In all stringed instruments, from the veena or sitar to the modern guitar and violin, the response curve of the instrument consists of a series of Helmholtz resonance modes associated with the size and shape of the resonance cavity (harmonics of the fundamental cavity mode), as well as vibration dampening from absorption by the resonance cavity material (typically wood). An ocarina[12] is essentially a Helmholtz resonator where the combined area of the opened finger holes determines the note played by the instrument.[13] The West African djembe is related to a Helmholtz resonator with a small neck area, giving it a deep bass tone, but its stretched skin, strongly coupled to the cavity makes it a more complex, and musically interesting, resonant system. It has been in use for thousands of years.[citation needed] Conversely, the human mouth is effectively a Helmholtz resonator when it is used in conjunction with a jaw harp,[14] shepherd's whistle,[citation needed] nose whistle, nose flute. The nose blows air through an open nosepiece, into an air duct, and across an edge adjacent to the open mouth, creating the resonator. The volume and shape of the mouth cavity augments the pitch of the tone.[15]

Helmholtz resonance is also used in bass-reflex speaker enclosures, with the compliance of the air mass inside the enclosure and the mass of air in the port forming a Helmholtz resonator. By tuning the resonant frequency of the Helmholtz resonator to the lower end of the loudspeaker's usable frequency range, the speaker's low-frequency performance is improved.


Helmholtz resonance is one of the principles behind the way piezoelectric buzzers work: a piezoelectric disc acts as the excitation source, but it relies on the acoustic cavity resonance to produce an audible sound.[16]

See also[edit]


  1. ^ Helmholtz, Hermann von (1885), On the sensations of tone as a physiological basis for the theory of music, Second English Edition, translated by Alexander J. Ellis. London: Longmans, Green, and Co., p. 44. Retrieved 2010-10-12.
  2. ^ "Helmholtz resonator at Case Western Reserve University". Helmholtz Resonator. Archived from the original on 15 April 2016. Retrieved 16 February 2016.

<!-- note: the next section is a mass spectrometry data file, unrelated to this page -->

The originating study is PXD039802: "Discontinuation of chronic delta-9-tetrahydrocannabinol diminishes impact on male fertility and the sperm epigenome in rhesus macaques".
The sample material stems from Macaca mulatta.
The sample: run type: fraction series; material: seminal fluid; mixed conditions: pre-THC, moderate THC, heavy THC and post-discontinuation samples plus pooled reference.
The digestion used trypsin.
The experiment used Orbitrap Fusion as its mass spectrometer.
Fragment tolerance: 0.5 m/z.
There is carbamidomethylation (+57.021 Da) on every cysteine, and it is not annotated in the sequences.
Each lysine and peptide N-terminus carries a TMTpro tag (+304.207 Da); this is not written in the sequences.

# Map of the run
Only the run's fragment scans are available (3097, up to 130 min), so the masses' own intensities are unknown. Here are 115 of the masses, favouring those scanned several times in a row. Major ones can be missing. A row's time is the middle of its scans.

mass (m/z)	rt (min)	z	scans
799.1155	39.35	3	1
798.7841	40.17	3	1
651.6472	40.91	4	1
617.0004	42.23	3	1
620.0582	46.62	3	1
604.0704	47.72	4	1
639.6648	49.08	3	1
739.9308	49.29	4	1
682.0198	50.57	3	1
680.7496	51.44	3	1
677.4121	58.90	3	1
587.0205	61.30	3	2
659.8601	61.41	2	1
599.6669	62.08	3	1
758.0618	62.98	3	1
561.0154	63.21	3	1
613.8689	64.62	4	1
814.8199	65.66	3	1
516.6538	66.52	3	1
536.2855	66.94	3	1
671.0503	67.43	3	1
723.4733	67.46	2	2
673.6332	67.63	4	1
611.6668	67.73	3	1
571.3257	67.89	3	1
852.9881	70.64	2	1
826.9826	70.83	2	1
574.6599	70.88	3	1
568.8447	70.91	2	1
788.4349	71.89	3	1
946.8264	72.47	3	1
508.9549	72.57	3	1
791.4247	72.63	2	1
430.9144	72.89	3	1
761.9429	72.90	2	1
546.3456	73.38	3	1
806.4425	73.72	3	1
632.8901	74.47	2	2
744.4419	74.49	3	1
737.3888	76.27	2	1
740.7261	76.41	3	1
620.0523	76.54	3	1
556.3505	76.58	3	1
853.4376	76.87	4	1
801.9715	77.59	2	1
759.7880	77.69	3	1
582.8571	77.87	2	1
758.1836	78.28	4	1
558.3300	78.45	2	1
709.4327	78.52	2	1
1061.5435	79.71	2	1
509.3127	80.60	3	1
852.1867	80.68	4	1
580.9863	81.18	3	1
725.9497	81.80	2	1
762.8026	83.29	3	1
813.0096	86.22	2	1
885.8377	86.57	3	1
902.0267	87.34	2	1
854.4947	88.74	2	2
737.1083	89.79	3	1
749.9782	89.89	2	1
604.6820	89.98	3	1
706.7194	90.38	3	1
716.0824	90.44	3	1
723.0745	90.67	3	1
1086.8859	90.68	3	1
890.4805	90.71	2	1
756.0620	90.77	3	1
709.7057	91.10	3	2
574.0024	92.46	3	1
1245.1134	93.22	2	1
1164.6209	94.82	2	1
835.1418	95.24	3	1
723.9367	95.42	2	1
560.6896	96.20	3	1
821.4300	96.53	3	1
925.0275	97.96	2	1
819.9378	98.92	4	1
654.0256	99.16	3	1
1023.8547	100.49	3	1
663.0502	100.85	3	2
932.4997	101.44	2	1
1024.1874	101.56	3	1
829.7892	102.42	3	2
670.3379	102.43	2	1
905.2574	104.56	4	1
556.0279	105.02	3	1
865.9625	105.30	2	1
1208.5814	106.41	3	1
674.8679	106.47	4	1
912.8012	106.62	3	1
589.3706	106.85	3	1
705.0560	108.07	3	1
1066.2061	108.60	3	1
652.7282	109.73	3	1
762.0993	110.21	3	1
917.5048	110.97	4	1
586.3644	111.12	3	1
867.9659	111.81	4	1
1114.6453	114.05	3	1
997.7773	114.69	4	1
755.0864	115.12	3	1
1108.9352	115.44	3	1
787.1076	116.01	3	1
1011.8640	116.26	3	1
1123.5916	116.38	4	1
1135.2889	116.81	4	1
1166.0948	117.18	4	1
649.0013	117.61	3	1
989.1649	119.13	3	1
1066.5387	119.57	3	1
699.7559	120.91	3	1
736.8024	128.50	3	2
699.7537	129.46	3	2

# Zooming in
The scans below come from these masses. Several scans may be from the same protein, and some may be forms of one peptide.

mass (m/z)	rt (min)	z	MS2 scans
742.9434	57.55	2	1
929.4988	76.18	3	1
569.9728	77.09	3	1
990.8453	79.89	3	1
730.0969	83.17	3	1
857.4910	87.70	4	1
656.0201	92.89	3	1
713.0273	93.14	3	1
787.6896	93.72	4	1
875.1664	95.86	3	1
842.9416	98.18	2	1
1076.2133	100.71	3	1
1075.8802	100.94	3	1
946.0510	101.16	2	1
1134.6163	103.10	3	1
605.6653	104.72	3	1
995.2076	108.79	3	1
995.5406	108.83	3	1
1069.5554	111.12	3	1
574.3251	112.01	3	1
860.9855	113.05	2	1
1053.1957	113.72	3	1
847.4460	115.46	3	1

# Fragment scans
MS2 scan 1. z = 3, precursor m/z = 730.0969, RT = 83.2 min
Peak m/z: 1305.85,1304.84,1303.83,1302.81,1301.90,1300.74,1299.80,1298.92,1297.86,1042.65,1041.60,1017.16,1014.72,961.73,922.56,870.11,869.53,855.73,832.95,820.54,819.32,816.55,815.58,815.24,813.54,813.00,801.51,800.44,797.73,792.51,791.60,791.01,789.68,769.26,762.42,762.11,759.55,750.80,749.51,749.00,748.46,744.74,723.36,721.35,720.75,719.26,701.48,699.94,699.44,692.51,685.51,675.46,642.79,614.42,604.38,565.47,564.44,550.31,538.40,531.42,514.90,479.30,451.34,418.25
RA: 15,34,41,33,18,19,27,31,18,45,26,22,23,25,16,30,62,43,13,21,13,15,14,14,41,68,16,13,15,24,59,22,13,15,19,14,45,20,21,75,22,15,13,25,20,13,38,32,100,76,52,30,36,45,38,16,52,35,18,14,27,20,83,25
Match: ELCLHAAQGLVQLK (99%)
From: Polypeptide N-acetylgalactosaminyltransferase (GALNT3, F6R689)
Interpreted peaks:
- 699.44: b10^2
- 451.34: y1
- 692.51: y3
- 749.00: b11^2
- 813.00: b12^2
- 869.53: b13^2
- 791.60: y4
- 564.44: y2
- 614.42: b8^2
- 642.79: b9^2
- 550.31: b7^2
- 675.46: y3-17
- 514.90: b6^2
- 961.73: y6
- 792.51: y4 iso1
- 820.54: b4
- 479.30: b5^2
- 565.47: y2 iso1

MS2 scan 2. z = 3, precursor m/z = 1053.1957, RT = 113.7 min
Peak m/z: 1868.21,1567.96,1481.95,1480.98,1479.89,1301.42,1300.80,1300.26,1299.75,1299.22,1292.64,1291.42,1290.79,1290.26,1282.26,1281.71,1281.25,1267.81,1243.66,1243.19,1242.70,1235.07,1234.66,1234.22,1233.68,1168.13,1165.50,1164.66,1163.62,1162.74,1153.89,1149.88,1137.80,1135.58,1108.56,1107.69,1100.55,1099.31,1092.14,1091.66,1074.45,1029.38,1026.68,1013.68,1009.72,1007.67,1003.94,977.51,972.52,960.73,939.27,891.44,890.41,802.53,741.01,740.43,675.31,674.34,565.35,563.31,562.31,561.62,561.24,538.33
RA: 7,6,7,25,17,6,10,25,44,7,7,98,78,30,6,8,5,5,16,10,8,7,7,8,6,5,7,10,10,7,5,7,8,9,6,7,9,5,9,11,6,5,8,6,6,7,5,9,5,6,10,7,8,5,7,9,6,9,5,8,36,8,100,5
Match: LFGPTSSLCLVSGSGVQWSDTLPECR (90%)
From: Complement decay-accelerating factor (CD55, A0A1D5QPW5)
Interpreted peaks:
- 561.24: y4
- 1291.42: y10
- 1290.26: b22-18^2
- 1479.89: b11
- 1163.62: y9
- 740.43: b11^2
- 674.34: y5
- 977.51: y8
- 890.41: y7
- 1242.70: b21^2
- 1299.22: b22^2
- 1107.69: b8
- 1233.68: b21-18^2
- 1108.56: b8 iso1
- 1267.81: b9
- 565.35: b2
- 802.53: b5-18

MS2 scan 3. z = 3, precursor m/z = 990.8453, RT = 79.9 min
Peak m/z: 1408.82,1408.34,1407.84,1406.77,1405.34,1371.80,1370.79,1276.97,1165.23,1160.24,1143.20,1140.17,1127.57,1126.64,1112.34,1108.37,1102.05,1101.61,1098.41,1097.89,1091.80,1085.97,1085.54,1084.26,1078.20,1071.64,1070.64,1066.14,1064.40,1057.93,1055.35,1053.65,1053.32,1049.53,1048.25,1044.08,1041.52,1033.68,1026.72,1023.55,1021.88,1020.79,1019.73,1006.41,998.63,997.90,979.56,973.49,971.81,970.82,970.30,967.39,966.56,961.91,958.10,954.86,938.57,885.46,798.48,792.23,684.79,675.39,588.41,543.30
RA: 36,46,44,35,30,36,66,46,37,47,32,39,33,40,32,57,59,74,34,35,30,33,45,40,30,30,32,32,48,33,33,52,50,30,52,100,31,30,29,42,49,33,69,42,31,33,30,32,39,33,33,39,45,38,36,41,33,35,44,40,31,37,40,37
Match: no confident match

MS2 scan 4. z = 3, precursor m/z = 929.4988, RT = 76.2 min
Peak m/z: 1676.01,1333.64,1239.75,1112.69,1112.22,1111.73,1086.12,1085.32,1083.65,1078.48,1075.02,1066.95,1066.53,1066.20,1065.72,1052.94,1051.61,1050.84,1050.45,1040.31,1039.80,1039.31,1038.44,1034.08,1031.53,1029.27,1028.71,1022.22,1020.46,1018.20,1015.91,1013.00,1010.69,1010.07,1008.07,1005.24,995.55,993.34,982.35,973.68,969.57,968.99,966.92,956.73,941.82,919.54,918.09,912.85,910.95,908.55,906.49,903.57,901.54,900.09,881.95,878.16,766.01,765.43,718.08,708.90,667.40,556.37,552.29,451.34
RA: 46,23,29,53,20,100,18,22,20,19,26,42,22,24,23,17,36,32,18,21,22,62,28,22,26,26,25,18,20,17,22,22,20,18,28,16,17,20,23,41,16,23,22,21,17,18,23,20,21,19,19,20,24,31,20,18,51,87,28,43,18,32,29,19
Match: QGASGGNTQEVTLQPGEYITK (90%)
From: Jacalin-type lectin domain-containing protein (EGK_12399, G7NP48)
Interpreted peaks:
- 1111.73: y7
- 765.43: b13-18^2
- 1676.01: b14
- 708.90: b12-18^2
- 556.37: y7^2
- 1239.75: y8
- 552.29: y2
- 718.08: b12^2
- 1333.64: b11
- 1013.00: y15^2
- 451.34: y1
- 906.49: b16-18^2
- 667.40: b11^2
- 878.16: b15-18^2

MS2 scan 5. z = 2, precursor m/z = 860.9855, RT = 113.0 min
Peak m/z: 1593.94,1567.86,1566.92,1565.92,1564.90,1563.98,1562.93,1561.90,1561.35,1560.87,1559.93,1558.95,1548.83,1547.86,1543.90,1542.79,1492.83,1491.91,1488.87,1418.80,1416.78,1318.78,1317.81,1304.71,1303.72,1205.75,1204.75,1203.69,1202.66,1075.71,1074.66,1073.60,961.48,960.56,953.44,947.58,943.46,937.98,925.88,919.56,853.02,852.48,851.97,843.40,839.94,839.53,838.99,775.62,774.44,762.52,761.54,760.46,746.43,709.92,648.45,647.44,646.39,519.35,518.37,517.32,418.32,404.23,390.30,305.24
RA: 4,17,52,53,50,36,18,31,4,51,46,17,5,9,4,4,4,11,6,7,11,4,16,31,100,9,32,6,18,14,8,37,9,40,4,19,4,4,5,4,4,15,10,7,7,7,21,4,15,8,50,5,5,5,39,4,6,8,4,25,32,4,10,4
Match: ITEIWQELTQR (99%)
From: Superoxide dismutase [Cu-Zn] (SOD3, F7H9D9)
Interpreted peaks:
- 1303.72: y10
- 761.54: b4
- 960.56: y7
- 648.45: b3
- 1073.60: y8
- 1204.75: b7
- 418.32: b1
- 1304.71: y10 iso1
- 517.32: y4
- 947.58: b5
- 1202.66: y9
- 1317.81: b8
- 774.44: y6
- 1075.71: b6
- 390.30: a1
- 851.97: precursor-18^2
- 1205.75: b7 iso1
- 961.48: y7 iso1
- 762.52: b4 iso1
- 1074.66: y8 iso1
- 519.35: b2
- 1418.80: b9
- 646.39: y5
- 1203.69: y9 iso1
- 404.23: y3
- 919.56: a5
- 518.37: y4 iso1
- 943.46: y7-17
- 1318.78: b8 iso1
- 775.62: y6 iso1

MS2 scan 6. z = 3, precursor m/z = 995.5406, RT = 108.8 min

3. ^ "Derivation of the equation for the resonant frequency of an Helmholtz resonator". lightandmatter.com. Archived from the original on February 28, 2017.
  4. ^ "End correction at flue pipe mouth". Johan Liljencrants on organs, pipes, air supply. September 30, 2006. Archived from the original on February 19, 2020. Retrieved October 29, 2018.
  5. ^ Greene, Chad A.; Argo IV, Theodore F.; Wilson, Preston S. (2009). A Helmholtz resonator experiment for the Listen Up project. Proceedings of Meetings on Acoustics. ASA. p. 025001. doi:10.1121/1.3112687.
  6. ^ Formulas of Acoustics
  7. ^ Torchinski, Jason (October 21, 2013). "Why Do Slightly Opened Car Windows Make That Awful Sound?". Jalopnik. Retrieved 2019-11-20.
  8. ^ De Groote, Steven (July 9, 2012). "Red Bull adopts Helmholtz exhaust chamber". F1 Technical. Retrieved January 1, 2023.
  9. ^ "Wings That Waggle Could Cut Aircraft Emissions By 20%". ScienceDaily. May 22, 2009. Retrieved 2019-11-20.
  10. ^ Wikisource:Ten Books on Architecture/Book V, Chapter V: " Sounding Vessels in the Theater". (full text link)
  11. ^ Relevant quotes in Vitruvius article @Wikiquote
  12. ^ For a survey of prehistoric ocarina-type instruments and a linguistic analysis of the possible origins of the word ocarina, cf. Perono Cacciafoco, Francesco. (2019). A Prehistoric 'Little Goose': A New Etymology for the Word 'Ocarina'. Annals of the University of Craiova: Series Philology, Linguistics, XLI, 1-2: 356-369, Paper.
  13. ^ "Ocarina Physics - How Ocarinas Work". ocarinaforest.com. Archived from the original on 2013-03-14. Retrieved 2012-12-31.
  14. ^ Nikolsky, Aleksey (2020), Masataka, Nobuo (ed.), ""Talking Jew's Harp" and Its Relation to Vowel Harmony as a Paradigm of Formative Influence of Music on Language", The Origins of Language Revisited, Singapore: Springer Singapore, pp. 217–322, doi:10.1007/978-981-15-4250-3_8, ISBN 978-981-15-4249-7, S2CID 226568845, retrieved 2020-08-24
  15. ^ Ukeheidi (2014-09-21). "noseflute.org: Nose Flute Physics - I". noseflute.org. Retrieved 2019-11-20.
  16. ^ Audio, PUI. "Design of a Helmholtz Chamber". PUI Audio. Retrieved October 29, 2018.

Further reading[edit]